It must be emphasized, of course, that it is ultimately impossible to determine the absolute best moment to take advantage of an economic boom or crisis. Those moments only become apparent in hindsight. In this article, we have identified historical moments of opportunity. However, our forecasted ideal times to sell and buy are only informed opinions, sometimes jokingly referred to as educated guesses. Facts and data can only be derived from the past.

The actual decision of whether to buy or not depends not only on the economy — which is highly localized — but also on the specific homebuyer, and the seller’s willingness to carry paper.

The years following 2012 will not be times of untrammeled get-rich-quick investment opportunities. Nonetheless, if you have an eye for long-term market stability in real estate prices, you will be rewarded.

This is due primarily to the present zero level interest rates. With this comes the certainty mortgage rates will rise for the next couple of decades or more. Those who mean to use their home for its intended purpose—as a residence, rather than an investment —will also benefit.

Advanced forecasting: applying the charts

Chart 2 tracks three economic factors of importance to real estate investors:

  1. The average low-tier property price movement in San Francisco, San Diego, and Los Angeles. Pricing moves in response to both demand (driven by employment) and supply (known as inventory). Other influences include construction starts, loan delinquencies, lending standards and interest rates.
  2. The mean price trendline, which is the historical mean price of property at any point in time, based on the California Consumer Price Index figures published by the State Board of Equalization (SBOE). This is the underlying dollar value of property, divorced from the market’s pricing bubbles and subsequent busts, to which prices must eventually return.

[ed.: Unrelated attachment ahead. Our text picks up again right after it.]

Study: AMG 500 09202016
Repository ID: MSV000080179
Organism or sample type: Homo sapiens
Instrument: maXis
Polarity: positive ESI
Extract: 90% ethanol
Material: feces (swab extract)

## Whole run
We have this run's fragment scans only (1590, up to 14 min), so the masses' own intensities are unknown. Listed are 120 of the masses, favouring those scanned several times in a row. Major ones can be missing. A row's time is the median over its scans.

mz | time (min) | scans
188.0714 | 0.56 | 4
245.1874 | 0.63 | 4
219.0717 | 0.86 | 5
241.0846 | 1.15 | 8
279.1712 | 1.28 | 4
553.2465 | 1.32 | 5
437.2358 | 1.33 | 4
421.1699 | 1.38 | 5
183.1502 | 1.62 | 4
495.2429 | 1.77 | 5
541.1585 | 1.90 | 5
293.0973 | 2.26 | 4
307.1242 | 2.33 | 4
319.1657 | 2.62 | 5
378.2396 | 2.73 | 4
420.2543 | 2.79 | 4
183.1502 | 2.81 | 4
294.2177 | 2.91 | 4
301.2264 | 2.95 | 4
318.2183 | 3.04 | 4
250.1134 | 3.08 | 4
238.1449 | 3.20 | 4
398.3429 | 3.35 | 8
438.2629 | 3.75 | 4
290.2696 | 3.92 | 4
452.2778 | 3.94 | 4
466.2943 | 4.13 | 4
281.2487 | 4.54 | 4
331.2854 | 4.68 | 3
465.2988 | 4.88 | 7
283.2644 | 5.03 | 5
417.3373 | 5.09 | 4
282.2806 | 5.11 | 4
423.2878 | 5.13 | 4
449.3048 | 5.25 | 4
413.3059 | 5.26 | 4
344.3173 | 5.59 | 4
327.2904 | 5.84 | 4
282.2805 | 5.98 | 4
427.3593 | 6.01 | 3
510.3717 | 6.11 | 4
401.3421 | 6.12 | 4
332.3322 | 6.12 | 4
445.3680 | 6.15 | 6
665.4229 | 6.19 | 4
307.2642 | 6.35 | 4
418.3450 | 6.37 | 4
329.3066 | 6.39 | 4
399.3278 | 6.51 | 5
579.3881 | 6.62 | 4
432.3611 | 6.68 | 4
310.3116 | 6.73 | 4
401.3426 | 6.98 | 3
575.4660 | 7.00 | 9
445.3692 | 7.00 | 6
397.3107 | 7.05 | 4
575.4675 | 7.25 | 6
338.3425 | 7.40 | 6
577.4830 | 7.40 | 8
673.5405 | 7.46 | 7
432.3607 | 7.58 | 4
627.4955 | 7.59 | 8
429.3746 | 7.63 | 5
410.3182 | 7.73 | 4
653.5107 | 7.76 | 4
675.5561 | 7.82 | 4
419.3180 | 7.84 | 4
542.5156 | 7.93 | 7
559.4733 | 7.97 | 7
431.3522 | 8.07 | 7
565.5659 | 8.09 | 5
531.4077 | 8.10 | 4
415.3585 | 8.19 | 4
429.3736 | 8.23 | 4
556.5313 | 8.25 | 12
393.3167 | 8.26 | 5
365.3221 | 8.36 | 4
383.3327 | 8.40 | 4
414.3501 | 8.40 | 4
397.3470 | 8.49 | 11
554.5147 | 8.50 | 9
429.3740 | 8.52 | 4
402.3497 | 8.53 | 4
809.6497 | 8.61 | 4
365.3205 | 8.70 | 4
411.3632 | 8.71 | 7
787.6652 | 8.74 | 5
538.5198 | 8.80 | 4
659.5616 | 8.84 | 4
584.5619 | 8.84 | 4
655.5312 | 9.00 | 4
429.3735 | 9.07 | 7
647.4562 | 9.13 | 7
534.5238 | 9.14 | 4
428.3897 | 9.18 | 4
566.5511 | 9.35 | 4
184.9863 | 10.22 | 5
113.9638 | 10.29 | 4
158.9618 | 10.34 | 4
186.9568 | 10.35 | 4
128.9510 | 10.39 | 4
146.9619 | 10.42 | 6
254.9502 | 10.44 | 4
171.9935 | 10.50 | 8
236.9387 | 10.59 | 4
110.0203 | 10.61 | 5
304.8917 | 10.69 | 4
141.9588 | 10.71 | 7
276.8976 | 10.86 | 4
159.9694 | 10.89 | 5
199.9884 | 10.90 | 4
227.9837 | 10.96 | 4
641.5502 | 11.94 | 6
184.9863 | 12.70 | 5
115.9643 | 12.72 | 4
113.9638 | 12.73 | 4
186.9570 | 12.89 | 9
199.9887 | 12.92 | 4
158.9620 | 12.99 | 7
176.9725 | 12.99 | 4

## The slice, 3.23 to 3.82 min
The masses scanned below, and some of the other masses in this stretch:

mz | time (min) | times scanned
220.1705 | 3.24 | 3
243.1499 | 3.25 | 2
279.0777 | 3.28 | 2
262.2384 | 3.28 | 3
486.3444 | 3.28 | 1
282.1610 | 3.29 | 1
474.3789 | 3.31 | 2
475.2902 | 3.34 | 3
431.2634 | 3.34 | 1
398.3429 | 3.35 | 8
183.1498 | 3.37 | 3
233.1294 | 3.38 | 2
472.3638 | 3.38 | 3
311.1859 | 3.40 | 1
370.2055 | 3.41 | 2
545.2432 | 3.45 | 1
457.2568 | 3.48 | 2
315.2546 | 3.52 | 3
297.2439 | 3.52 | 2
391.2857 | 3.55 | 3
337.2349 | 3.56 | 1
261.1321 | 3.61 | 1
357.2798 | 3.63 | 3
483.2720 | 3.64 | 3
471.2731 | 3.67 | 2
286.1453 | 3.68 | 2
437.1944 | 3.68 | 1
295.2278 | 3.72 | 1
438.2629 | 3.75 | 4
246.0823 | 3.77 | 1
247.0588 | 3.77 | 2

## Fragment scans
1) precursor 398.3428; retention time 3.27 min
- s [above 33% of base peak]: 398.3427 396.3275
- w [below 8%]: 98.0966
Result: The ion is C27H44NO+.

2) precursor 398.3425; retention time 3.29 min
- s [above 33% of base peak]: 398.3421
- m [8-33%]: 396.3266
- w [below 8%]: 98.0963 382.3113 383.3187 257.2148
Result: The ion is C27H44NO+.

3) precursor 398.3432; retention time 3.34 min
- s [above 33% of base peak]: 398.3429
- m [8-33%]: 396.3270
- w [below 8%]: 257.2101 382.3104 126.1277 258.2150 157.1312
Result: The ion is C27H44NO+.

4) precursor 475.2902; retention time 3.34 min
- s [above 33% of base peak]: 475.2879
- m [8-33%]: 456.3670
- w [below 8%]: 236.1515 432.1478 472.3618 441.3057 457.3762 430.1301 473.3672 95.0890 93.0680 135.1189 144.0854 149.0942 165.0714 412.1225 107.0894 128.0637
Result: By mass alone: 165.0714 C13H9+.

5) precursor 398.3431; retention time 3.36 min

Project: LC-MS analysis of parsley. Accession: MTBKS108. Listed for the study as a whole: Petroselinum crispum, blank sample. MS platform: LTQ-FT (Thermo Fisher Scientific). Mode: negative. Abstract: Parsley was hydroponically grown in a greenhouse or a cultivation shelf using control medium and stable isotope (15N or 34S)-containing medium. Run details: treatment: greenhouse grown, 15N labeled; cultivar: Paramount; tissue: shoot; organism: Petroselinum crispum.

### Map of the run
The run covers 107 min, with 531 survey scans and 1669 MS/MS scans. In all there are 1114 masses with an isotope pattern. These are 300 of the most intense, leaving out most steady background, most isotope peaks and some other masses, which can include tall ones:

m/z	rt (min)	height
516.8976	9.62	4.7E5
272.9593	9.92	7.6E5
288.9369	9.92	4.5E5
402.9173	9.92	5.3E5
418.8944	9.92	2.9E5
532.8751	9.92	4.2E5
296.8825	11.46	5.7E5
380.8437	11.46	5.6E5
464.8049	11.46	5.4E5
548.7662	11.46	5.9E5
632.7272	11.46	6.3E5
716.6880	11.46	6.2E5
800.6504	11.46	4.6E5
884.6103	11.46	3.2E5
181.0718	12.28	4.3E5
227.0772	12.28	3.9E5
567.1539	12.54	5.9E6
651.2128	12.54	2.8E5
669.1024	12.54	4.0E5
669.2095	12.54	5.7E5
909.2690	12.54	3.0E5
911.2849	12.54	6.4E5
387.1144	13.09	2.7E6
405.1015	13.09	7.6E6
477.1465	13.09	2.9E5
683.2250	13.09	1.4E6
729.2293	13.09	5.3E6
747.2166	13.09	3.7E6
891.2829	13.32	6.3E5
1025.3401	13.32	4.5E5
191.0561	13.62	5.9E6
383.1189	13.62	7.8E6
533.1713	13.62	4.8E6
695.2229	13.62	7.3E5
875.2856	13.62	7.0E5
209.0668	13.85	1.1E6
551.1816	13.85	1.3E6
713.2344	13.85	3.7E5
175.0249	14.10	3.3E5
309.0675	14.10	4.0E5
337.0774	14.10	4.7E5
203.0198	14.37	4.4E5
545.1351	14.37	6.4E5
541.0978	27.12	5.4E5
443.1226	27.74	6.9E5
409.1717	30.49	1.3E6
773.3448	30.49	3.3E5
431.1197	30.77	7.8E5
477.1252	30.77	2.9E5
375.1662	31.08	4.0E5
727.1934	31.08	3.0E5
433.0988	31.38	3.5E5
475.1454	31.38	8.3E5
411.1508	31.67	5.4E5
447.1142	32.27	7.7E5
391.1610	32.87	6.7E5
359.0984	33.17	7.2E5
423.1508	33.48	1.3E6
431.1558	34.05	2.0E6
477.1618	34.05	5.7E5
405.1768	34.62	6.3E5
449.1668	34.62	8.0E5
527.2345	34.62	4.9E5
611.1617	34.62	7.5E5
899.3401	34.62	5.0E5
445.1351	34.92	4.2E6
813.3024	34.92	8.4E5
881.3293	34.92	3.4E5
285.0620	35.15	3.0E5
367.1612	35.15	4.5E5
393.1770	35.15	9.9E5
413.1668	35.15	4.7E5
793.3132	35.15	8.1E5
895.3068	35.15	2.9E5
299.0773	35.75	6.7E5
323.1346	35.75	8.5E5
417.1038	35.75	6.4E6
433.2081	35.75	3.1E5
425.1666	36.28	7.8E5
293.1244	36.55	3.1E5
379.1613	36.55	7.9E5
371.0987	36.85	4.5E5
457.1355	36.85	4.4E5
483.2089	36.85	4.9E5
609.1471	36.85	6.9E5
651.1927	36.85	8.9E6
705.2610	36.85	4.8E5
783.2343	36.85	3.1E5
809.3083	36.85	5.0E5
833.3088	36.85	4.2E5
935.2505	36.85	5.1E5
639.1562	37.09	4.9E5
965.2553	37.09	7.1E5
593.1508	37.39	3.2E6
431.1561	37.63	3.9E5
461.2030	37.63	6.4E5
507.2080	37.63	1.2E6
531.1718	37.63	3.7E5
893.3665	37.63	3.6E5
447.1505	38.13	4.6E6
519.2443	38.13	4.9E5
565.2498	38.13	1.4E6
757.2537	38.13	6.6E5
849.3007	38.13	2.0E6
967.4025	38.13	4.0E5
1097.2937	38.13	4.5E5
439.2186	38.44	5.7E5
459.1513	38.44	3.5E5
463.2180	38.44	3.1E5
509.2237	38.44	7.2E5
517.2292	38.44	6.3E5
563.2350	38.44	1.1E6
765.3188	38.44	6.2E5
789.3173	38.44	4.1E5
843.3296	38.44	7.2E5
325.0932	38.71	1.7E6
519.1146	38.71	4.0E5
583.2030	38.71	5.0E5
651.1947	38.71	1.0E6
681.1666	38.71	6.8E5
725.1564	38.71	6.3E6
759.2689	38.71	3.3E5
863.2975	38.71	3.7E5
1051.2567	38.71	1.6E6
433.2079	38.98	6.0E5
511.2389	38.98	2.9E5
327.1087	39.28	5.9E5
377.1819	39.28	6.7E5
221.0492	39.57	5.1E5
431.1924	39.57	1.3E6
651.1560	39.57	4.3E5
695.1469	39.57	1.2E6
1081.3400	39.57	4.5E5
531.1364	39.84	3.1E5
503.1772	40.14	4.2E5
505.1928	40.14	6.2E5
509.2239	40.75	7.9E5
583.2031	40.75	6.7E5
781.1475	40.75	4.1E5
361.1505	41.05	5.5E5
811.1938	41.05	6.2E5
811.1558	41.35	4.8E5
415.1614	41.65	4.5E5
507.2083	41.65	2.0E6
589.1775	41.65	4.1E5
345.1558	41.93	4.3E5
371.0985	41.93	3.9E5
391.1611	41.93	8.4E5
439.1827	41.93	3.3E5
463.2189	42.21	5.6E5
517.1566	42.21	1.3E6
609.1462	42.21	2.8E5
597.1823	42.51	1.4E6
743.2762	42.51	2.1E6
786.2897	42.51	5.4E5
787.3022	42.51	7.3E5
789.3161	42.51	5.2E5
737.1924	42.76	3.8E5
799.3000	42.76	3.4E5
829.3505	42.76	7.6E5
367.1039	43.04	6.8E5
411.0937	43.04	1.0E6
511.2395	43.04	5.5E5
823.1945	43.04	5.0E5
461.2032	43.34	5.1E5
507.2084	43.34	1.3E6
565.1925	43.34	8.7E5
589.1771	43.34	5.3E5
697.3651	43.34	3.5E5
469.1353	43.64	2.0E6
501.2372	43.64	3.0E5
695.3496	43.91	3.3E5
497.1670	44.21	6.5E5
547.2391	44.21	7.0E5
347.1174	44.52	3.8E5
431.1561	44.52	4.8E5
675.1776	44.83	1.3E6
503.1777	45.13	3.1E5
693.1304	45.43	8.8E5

3. Home sales volume, the total number of homes sold in California from month to month. Trends in home sales set the direction for price movements approximately 12 months forward.

Chart 1 looks at the direction of real estate prices (and the economy) from a monetary perspective, through the yield spread.

The yield spread is the difference between long-term (10-year) and short-term (3-month) Treasury rates, as set by the Fed. The lower the yield spread, the greater the likelihood of a recession one year forward. Historically, when the yield spread dips below 1.21%, a recession is imminent.

The yield spread’s predictive power comes from two sources. On one hand, most recessions are created and controlled by the Fed raising short-term interest rates. On the other hand, bond market investors collectively set bond rates based on their perception of the economy’s likely future strength or weakness. Thoughtful long-term real estate investors will consider the friction created by the Fed’s short-term rate and the bond market’s long term rate to get a clearer idea of the economy’s anticipated forward performance.

Of course, everything is different when confronted with a zero-bound interest rate regime. Unlike during the past 30 years, the current yield spread decline is not due to the Fed raising short-term interest rates. Rather, the decline is a result of long-term investors’ negative perception of the economy’s performance. These investors shift investments from stocks into bonds as production of goods and services slows. (Production is slowing globally. The U.S. is the exception. Our production still grows, powered by the continually growing tech industry, improving exports and a most trusted reserve currency).

If investors believe nothing is worth investing in, the 10-year note quickly gains popularity due to its risk free value. In turn the 10-year rate falls, decreasing the yield spread between it and the 3-month rate. All this movement portends an economic slowdown. In turn, bond market confidence in the economy’s future causes the 10-year to increase, which can cause the yield spread to rise.